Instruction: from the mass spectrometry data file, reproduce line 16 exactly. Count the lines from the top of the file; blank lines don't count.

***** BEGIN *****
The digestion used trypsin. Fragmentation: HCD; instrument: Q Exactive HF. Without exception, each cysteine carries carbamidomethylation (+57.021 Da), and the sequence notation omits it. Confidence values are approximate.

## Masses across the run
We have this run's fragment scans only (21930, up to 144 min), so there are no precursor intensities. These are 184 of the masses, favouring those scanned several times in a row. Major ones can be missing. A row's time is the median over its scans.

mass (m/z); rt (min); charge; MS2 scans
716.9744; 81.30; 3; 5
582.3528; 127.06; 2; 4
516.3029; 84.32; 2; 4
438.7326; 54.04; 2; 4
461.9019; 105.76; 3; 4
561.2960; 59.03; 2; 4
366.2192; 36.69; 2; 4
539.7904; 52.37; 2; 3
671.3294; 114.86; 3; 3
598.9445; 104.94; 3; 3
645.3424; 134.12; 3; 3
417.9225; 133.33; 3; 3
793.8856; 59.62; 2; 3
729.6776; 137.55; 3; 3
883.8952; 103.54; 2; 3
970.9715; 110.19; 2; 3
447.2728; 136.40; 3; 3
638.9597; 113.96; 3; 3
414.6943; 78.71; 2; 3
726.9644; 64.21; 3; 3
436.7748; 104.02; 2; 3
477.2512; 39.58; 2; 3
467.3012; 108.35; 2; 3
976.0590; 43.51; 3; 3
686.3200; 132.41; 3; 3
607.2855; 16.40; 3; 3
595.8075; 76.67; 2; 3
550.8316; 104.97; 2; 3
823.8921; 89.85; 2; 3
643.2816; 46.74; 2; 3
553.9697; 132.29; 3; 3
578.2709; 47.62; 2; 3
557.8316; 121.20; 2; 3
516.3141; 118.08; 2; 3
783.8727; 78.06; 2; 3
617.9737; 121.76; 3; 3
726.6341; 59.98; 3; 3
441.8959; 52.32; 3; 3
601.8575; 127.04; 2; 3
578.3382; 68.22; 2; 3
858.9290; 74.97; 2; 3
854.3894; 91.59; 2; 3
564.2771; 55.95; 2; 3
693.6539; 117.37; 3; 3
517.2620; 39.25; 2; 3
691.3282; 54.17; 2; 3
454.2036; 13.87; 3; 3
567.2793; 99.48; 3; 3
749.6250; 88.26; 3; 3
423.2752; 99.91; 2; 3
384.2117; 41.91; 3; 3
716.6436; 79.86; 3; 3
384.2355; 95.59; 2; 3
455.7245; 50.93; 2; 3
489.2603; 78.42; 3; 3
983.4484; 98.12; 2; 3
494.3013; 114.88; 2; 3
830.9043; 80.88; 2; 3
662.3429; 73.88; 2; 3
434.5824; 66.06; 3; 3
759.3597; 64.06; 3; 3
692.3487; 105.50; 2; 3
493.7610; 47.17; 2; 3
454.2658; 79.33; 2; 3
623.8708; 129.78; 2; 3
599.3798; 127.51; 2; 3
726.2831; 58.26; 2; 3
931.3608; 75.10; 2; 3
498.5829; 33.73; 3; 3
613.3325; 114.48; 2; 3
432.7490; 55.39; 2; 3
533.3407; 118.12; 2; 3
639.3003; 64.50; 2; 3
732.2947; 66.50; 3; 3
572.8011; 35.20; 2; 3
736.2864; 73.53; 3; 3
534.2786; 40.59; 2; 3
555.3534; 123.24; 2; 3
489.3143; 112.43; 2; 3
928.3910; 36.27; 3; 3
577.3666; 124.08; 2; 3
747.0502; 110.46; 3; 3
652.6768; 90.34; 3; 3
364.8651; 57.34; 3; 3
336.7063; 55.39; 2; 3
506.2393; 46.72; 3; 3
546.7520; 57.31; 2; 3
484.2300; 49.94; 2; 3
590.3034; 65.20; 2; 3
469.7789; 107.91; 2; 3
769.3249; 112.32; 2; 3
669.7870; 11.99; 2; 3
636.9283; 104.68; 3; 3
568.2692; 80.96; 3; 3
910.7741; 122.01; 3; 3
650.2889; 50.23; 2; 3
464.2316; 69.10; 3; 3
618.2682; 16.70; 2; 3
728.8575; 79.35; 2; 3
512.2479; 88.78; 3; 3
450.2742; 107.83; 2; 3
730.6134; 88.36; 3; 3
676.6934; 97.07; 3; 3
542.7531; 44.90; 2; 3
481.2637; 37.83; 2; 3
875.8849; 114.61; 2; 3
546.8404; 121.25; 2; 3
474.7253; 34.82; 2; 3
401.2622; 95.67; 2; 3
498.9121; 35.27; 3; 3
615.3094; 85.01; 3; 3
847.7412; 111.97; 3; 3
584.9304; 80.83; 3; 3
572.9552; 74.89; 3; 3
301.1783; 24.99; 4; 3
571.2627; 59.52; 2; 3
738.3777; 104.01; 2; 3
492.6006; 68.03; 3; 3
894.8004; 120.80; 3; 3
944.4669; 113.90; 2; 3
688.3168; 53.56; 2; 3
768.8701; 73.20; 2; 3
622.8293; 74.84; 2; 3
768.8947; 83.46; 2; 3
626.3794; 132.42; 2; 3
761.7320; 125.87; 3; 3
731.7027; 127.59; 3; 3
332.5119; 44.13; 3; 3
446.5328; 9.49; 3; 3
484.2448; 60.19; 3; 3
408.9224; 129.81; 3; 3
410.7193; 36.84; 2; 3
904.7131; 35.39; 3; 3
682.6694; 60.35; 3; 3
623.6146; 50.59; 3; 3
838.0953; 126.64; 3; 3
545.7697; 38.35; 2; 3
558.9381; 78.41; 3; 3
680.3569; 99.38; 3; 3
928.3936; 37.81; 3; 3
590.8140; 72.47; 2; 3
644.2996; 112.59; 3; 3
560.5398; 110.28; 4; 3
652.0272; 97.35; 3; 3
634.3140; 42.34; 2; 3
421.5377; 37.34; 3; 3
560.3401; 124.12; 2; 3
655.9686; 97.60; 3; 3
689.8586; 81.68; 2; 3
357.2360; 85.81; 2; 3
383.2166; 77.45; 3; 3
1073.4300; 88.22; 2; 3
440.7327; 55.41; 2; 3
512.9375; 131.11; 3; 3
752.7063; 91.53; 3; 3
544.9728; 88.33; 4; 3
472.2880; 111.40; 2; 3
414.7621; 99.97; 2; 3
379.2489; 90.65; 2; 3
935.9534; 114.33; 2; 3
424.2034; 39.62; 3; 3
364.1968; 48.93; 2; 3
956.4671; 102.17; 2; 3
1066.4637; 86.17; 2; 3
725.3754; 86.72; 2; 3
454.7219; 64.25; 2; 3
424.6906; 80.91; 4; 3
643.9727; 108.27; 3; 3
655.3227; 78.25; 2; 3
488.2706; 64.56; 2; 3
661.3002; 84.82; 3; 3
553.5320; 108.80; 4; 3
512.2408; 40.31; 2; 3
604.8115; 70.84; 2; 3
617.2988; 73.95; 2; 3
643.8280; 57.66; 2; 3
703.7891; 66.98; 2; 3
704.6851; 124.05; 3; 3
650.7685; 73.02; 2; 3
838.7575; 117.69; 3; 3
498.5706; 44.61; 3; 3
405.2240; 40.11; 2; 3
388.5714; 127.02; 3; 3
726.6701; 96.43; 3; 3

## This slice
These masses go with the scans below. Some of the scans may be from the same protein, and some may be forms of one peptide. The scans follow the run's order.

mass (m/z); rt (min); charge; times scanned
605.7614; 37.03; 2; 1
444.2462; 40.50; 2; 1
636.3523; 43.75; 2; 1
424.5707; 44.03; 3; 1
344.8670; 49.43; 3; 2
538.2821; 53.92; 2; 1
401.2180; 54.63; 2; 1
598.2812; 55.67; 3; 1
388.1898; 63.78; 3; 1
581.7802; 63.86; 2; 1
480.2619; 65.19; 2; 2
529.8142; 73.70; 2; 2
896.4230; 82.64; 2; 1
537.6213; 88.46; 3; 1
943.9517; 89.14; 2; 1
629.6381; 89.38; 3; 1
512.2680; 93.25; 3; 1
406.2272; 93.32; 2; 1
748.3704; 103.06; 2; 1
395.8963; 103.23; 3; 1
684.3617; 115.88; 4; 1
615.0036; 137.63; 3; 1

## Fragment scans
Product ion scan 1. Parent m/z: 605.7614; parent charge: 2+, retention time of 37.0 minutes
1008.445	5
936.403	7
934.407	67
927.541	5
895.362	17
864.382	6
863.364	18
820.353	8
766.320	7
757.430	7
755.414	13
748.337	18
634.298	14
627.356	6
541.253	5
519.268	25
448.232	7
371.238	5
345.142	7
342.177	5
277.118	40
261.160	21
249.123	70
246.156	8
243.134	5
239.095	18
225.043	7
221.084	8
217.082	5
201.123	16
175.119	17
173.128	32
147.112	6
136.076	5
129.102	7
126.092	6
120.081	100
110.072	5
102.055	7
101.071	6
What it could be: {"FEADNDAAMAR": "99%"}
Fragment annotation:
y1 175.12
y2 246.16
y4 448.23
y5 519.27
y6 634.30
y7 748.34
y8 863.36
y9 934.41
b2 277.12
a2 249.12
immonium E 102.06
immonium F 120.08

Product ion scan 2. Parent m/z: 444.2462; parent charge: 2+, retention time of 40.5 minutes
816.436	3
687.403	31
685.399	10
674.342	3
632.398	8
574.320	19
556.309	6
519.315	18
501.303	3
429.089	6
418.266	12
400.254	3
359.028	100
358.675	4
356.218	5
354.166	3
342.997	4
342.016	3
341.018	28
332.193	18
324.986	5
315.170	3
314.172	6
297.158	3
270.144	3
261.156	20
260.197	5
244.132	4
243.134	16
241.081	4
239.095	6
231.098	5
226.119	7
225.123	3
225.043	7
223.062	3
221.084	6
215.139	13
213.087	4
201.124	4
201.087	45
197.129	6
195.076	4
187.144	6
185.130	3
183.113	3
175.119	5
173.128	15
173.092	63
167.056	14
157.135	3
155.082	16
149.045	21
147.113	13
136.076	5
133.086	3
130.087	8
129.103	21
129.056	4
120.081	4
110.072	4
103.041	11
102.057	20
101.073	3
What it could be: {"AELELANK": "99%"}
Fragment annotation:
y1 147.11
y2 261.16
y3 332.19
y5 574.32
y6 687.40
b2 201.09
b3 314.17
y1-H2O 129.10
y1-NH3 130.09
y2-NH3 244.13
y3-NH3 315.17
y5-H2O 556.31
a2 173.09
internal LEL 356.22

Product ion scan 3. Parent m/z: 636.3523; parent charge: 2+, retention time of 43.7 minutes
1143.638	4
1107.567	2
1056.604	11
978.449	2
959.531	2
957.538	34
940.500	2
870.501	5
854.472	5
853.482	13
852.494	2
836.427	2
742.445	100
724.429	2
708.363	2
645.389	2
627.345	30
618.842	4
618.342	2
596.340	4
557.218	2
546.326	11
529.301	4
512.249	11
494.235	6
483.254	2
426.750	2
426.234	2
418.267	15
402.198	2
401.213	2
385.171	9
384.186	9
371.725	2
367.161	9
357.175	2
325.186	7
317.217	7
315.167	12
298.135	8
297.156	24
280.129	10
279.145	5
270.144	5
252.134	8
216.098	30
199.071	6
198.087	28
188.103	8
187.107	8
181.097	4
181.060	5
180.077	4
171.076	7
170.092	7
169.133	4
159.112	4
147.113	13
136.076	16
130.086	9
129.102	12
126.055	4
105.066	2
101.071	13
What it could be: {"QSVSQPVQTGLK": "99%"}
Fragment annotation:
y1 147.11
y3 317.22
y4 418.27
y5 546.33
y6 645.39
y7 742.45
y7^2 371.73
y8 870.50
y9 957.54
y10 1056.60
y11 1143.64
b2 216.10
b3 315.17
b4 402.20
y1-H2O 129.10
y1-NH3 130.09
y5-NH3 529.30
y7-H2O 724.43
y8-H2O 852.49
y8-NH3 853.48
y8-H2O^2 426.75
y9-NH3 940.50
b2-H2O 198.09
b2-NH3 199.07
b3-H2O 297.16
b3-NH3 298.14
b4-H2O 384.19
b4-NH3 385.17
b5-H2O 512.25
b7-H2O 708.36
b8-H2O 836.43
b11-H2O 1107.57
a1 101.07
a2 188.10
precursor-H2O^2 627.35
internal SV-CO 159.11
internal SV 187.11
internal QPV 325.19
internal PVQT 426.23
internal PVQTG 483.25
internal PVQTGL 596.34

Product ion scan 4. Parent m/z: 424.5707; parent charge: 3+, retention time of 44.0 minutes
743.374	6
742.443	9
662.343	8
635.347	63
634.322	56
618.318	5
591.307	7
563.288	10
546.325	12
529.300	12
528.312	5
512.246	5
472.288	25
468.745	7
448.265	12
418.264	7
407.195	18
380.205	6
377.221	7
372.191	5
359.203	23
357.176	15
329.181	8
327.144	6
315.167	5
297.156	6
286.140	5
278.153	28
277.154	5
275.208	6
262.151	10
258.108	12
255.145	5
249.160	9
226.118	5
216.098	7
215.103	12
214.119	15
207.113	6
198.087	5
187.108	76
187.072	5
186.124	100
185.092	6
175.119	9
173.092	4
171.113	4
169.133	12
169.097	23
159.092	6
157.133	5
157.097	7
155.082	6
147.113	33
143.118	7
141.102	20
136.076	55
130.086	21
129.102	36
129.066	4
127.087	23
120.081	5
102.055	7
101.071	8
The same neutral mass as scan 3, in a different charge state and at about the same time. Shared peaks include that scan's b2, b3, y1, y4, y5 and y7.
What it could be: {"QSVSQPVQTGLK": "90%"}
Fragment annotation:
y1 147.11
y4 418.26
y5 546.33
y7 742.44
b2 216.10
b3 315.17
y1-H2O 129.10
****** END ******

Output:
417.9225; 133.33; 3; 3